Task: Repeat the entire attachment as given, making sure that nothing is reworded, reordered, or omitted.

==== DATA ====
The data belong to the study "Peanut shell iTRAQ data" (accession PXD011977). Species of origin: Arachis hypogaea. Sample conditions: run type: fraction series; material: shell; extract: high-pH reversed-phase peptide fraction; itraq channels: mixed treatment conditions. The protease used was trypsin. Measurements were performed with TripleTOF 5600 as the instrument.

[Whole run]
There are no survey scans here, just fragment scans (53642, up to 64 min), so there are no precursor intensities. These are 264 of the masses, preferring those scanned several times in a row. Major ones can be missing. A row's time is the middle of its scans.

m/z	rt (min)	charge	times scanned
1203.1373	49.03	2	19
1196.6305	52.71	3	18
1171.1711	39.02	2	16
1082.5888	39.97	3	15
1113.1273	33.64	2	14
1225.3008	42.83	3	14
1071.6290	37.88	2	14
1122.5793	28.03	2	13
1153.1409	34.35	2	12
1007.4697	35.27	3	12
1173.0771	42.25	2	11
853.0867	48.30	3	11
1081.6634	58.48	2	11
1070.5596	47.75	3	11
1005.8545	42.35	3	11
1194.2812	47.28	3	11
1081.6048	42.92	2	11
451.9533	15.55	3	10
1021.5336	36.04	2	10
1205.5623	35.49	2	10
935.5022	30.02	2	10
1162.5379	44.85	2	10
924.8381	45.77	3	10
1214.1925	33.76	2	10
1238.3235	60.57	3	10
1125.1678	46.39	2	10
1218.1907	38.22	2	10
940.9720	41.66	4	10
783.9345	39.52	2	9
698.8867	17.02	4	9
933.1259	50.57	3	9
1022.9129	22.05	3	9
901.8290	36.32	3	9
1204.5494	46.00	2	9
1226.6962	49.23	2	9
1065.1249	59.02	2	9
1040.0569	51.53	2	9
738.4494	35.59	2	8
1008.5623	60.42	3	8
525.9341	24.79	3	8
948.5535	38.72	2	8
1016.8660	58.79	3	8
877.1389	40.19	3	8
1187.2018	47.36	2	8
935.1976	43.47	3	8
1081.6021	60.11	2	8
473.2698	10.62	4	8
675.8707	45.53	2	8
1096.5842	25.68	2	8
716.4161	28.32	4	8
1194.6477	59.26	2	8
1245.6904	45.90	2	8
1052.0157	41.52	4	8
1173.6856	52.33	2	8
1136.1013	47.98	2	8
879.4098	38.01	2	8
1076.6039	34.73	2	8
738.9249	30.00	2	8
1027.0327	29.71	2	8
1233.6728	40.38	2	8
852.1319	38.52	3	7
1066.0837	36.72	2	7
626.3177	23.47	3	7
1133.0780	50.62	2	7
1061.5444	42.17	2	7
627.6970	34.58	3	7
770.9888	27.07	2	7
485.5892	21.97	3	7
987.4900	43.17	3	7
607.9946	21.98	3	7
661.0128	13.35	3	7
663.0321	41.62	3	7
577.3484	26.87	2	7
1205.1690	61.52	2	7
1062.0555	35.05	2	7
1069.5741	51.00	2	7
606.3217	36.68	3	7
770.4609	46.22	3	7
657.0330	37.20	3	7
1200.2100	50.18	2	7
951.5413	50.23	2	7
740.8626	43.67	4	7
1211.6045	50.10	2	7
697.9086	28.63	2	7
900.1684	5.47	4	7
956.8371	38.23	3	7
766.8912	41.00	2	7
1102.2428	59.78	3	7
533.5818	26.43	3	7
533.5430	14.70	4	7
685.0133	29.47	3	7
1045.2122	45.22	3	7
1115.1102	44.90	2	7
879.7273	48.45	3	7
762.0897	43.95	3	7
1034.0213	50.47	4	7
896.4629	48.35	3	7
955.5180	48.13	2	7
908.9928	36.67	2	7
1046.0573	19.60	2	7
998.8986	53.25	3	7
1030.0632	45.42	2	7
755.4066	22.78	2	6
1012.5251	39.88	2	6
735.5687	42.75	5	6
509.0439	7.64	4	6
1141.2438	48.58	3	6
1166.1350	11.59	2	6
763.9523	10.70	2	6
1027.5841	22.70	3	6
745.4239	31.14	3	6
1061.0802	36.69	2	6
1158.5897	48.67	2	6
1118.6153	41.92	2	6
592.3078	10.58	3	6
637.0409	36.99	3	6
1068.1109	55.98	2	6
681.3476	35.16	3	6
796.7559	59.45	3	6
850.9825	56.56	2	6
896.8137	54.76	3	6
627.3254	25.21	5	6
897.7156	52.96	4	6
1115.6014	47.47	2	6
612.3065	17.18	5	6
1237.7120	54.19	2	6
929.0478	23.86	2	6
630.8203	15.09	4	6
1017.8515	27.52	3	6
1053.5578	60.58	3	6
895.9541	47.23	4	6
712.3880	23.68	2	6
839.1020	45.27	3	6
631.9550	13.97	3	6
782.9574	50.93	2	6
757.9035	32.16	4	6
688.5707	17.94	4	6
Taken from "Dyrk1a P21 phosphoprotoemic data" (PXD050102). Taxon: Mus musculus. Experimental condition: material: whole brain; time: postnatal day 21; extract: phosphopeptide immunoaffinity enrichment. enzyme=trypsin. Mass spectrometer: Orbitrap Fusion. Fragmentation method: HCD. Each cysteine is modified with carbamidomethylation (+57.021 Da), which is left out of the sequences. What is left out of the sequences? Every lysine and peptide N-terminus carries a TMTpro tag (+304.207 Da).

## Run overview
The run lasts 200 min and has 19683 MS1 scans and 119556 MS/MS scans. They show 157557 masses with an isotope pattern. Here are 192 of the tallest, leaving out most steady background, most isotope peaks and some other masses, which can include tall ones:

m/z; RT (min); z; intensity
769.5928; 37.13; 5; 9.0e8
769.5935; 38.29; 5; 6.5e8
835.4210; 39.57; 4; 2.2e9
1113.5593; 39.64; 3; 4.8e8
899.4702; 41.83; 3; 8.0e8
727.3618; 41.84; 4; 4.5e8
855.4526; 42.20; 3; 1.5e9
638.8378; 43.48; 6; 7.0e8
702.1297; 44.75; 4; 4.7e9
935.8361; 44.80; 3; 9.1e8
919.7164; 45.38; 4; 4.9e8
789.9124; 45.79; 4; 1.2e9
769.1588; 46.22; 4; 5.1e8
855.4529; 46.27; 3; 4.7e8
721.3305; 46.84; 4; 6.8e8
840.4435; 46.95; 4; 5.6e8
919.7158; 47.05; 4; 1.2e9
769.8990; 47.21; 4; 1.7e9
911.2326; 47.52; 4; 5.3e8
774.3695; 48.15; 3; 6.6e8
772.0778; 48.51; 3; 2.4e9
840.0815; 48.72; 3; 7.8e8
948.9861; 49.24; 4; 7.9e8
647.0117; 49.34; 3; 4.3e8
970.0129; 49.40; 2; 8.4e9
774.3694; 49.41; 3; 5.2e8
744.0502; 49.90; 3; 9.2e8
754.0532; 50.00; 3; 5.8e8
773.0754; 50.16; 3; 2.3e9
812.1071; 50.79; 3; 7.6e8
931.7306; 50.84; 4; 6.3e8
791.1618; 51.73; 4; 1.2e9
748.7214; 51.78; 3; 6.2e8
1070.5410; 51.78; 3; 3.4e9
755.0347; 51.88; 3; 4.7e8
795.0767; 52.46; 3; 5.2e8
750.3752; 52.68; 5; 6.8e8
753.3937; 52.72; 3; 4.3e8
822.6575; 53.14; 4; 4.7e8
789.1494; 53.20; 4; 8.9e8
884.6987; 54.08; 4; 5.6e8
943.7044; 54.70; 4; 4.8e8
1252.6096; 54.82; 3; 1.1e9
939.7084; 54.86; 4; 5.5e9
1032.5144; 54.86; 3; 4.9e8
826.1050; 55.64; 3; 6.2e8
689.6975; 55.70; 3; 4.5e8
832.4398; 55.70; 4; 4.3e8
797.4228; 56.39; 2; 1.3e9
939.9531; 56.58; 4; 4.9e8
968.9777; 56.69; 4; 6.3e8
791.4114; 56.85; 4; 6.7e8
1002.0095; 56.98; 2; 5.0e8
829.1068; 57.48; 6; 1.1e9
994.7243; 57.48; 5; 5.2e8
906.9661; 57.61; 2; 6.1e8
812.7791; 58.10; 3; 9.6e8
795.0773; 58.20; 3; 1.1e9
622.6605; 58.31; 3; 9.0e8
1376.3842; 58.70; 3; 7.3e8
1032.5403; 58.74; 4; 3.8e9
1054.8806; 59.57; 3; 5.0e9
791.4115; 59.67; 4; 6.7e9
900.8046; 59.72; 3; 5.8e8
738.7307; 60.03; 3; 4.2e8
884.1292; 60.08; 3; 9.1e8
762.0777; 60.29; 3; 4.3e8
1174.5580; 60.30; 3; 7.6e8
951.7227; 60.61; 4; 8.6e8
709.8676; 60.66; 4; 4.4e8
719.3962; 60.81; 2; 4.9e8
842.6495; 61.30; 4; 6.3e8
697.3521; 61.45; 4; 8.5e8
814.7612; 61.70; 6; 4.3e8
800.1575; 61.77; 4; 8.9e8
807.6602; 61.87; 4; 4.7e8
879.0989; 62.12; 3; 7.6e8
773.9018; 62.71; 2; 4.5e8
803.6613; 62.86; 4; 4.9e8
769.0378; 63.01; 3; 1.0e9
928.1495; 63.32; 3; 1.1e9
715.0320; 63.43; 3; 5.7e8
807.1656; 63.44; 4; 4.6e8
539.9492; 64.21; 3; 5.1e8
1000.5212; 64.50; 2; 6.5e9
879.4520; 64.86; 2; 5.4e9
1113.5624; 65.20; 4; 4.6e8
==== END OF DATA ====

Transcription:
The data belong to the study "Peanut shell iTRAQ data" (accession PXD011977). Species of origin: Arachis hypogaea. Sample conditions: run type: fraction series; material: shell; extract: high-pH reversed-phase peptide fraction; itraq channels: mixed treatment conditions. The protease used was trypsin. Measurements were performed with TripleTOF 5600 as the instrument.

[Whole run]
There are no survey scans here, just fragment scans (53642, up to 64 min), so there are no precursor intensities. These are 264 of the masses, preferring those scanned several times in a row. Major ones can be missing. A row's time is the middle of its scans.

m/z	rt (min)	charge	times scanned
1203.1373	49.03	2	19
1196.6305	52.71	3	18
1171.1711	39.02	2	16
1082.5888	39.97	3	15
1113.1273	33.64	2	14
1225.3008	42.83	3	14
1071.6290	37.88	2	14
1122.5793	28.03	2	13
1153.1409	34.35	2	12
1007.4697	35.27	3	12
1173.0771	42.25	2	11
853.0867	48.30	3	11
1081.6634	58.48	2	11
1070.5596	47.75	3	11
1005.8545	42.35	3	11
1194.2812	47.28	3	11
1081.6048	42.92	2	11
451.9533	15.55	3	10
1021.5336	36.04	2	10
1205.5623	35.49	2	10
935.5022	30.02	2	10
1162.5379	44.85	2	10
924.8381	45.77	3	10
1214.1925	33.76	2	10
1238.3235	60.57	3	10
1125.1678	46.39	2	10
1218.1907	38.22	2	10
940.9720	41.66	4	10
783.9345	39.52	2	9
698.8867	17.02	4	9
933.1259	50.57	3	9
1022.9129	22.05	3	9
901.8290	36.32	3	9
1204.5494	46.00	2	9
1226.6962	49.23	2	9
1065.1249	59.02	2	9
1040.0569	51.53	2	9
738.4494	35.59	2	8
1008.5623	60.42	3	8
525.9341	24.79	3	8
948.5535	38.72	2	8
1016.8660	58.79	3	8
877.1389	40.19	3	8
1187.2018	47.36	2	8
935.1976	43.47	3	8
1081.6021	60.11	2	8
473.2698	10.62	4	8
675.8707	45.53	2	8
1096.5842	25.68	2	8
716.4161	28.32	4	8
1194.6477	59.26	2	8
1245.6904	45.90	2	8
1052.0157	41.52	4	8
1173.6856	52.33	2	8
1136.1013	47.98	2	8
879.4098	38.01	2	8
1076.6039	34.73	2	8
738.9249	30.00	2	8
1027.0327	29.71	2	8
1233.6728	40.38	2	8
852.1319	38.52	3	7
1066.0837	36.72	2	7
626.3177	23.47	3	7
1133.0780	50.62	2	7
1061.5444	42.17	2	7
627.6970	34.58	3	7
770.9888	27.07	2	7
485.5892	21.97	3	7
987.4900	43.17	3	7
607.9946	21.98	3	7
661.0128	13.35	3	7
663.0321	41.62	3	7
577.3484	26.87	2	7
1205.1690	61.52	2	7
1062.0555	35.05	2	7
1069.5741	51.00	2	7
606.3217	36.68	3	7
770.4609	46.22	3	7
657.0330	37.20	3	7
1200.2100	50.18	2	7
951.5413	50.23	2	7
740.8626	43.67	4	7
1211.6045	50.10	2	7
697.9086	28.63	2	7
900.1684	5.47	4	7
956.8371	38.23	3	7
766.8912	41.00	2	7
1102.2428	59.78	3	7
533.5818	26.43	3	7
533.5430	14.70	4	7
685.0133	29.47	3	7
1045.2122	45.22	3	7
1115.1102	44.90	2	7
879.7273	48.45	3	7
762.0897	43.95	3	7
1034.0213	50.47	4	7
896.4629	48.35	3	7
955.5180	48.13	2	7
908.9928	36.67	2	7
1046.0573	19.60	2	7
998.8986	53.25	3	7
1030.0632	45.42	2	7
755.4066	22.78	2	6
1012.5251	39.88	2	6
735.5687	42.75	5	6
509.0439	7.64	4	6
1141.2438	48.58	3	6
1166.1350	11.59	2	6
763.9523	10.70	2	6
1027.5841	22.70	3	6
745.4239	31.14	3	6
1061.0802	36.69	2	6
1158.5897	48.67	2	6
1118.6153	41.92	2	6
592.3078	10.58	3	6
637.0409	36.99	3	6
1068.1109	55.98	2	6
681.3476	35.16	3	6
796.7559	59.45	3	6
850.9825	56.56	2	6
896.8137	54.76	3	6
627.3254	25.21	5	6
897.7156	52.96	4	6
1115.6014	47.47	2	6
612.3065	17.18	5	6
1237.7120	54.19	2	6
929.0478	23.86	2	6
630.8203	15.09	4	6
1017.8515	27.52	3	6
1053.5578	60.58	3	6
895.9541	47.23	4	6
712.3880	23.68	2	6
839.1020	45.27	3	6
631.9550	13.97	3	6
782.9574	50.93	2	6
757.9035	32.16	4	6
688.5707	17.94	4	6
Taken from "Dyrk1a P21 phosphoprotoemic data" (PXD050102). Taxon: Mus musculus. Experimental condition: material: whole brain; time: postnatal day 21; extract: phosphopeptide immunoaffinity enrichment. enzyme=trypsin. Mass spectrometer: Orbitrap Fusion. Fragmentation method: HCD. Each cysteine is modified with carbamidomethylation (+57.021 Da), which is left out of the sequences. What is left out of the sequences? Every lysine and peptide N-terminus carries a TMTpro tag (+304.207 Da).

## Run overview
The run lasts 200 min and has 19683 MS1 scans and 119556 MS/MS scans. They show 157557 masses with an isotope pattern. Here are 192 of the tallest, leaving out most steady background, most isotope peaks and some other masses, which can include tall ones:

m/z; RT (min); z; intensity
769.5928; 37.13; 5; 9.0e8
769.5935; 38.29; 5; 6.5e8
835.4210; 39.57; 4; 2.2e9
1113.5593; 39.64; 3; 4.8e8
899.4702; 41.83; 3; 8.0e8
727.3618; 41.84; 4; 4.5e8
855.4526; 42.20; 3; 1.5e9
638.8378; 43.48; 6; 7.0e8
702.1297; 44.75; 4; 4.7e9
935.8361; 44.80; 3; 9.1e8
919.7164; 45.38; 4; 4.9e8
789.9124; 45.79; 4; 1.2e9
769.1588; 46.22; 4; 5.1e8
855.4529; 46.27; 3; 4.7e8
721.3305; 46.84; 4; 6.8e8
840.4435; 46.95; 4; 5.6e8
919.7158; 47.05; 4; 1.2e9
769.8990; 47.21; 4; 1.7e9
911.2326; 47.52; 4; 5.3e8
774.3695; 48.15; 3; 6.6e8
772.0778; 48.51; 3; 2.4e9
840.0815; 48.72; 3; 7.8e8
948.9861; 49.24; 4; 7.9e8
647.0117; 49.34; 3; 4.3e8
970.0129; 49.40; 2; 8.4e9
774.3694; 49.41; 3; 5.2e8
744.0502; 49.90; 3; 9.2e8
754.0532; 50.00; 3; 5.8e8
773.0754; 50.16; 3; 2.3e9
812.1071; 50.79; 3; 7.6e8
931.7306; 50.84; 4; 6.3e8
791.1618; 51.73; 4; 1.2e9
748.7214; 51.78; 3; 6.2e8
1070.5410; 51.78; 3; 3.4e9
755.0347; 51.88; 3; 4.7e8
795.0767; 52.46; 3; 5.2e8
750.3752; 52.68; 5; 6.8e8
753.3937; 52.72; 3; 4.3e8
822.6575; 53.14; 4; 4.7e8
789.1494; 53.20; 4; 8.9e8
884.6987; 54.08; 4; 5.6e8
943.7044; 54.70; 4; 4.8e8
1252.6096; 54.82; 3; 1.1e9
939.7084; 54.86; 4; 5.5e9
1032.5144; 54.86; 3; 4.9e8
826.1050; 55.64; 3; 6.2e8
689.6975; 55.70; 3; 4.5e8
832.4398; 55.70; 4; 4.3e8
797.4228; 56.39; 2; 1.3e9
939.9531; 56.58; 4; 4.9e8
968.9777; 56.69; 4; 6.3e8
791.4114; 56.85; 4; 6.7e8
1002.0095; 56.98; 2; 5.0e8
829.1068; 57.48; 6; 1.1e9
994.7243; 57.48; 5; 5.2e8
906.9661; 57.61; 2; 6.1e8
812.7791; 58.10; 3; 9.6e8
795.0773; 58.20; 3; 1.1e9
622.6605; 58.31; 3; 9.0e8
1376.3842; 58.70; 3; 7.3e8
1032.5403; 58.74; 4; 3.8e9
1054.8806; 59.57; 3; 5.0e9
791.4115; 59.67; 4; 6.7e9
900.8046; 59.72; 3; 5.8e8
738.7307; 60.03; 3; 4.2e8
884.1292; 60.08; 3; 9.1e8
762.0777; 60.29; 3; 4.3e8
1174.5580; 60.30; 3; 7.6e8
951.7227; 60.61; 4; 8.6e8
709.8676; 60.66; 4; 4.4e8
719.3962; 60.81; 2; 4.9e8
842.6495; 61.30; 4; 6.3e8
697.3521; 61.45; 4; 8.5e8
814.7612; 61.70; 6; 4.3e8
800.1575; 61.77; 4; 8.9e8
807.6602; 61.87; 4; 4.7e8
879.0989; 62.12; 3; 7.6e8
773.9018; 62.71; 2; 4.5e8
803.6613; 62.86; 4; 4.9e8
769.0378; 63.01; 3; 1.0e9
928.1495; 63.32; 3; 1.1e9
715.0320; 63.43; 3; 5.7e8
807.1656; 63.44; 4; 4.6e8
539.9492; 64.21; 3; 5.1e8
1000.5212; 64.50; 2; 6.5e9
879.4520; 64.86; 2; 5.4e9
1113.5624; 65.20; 4; 4.6e8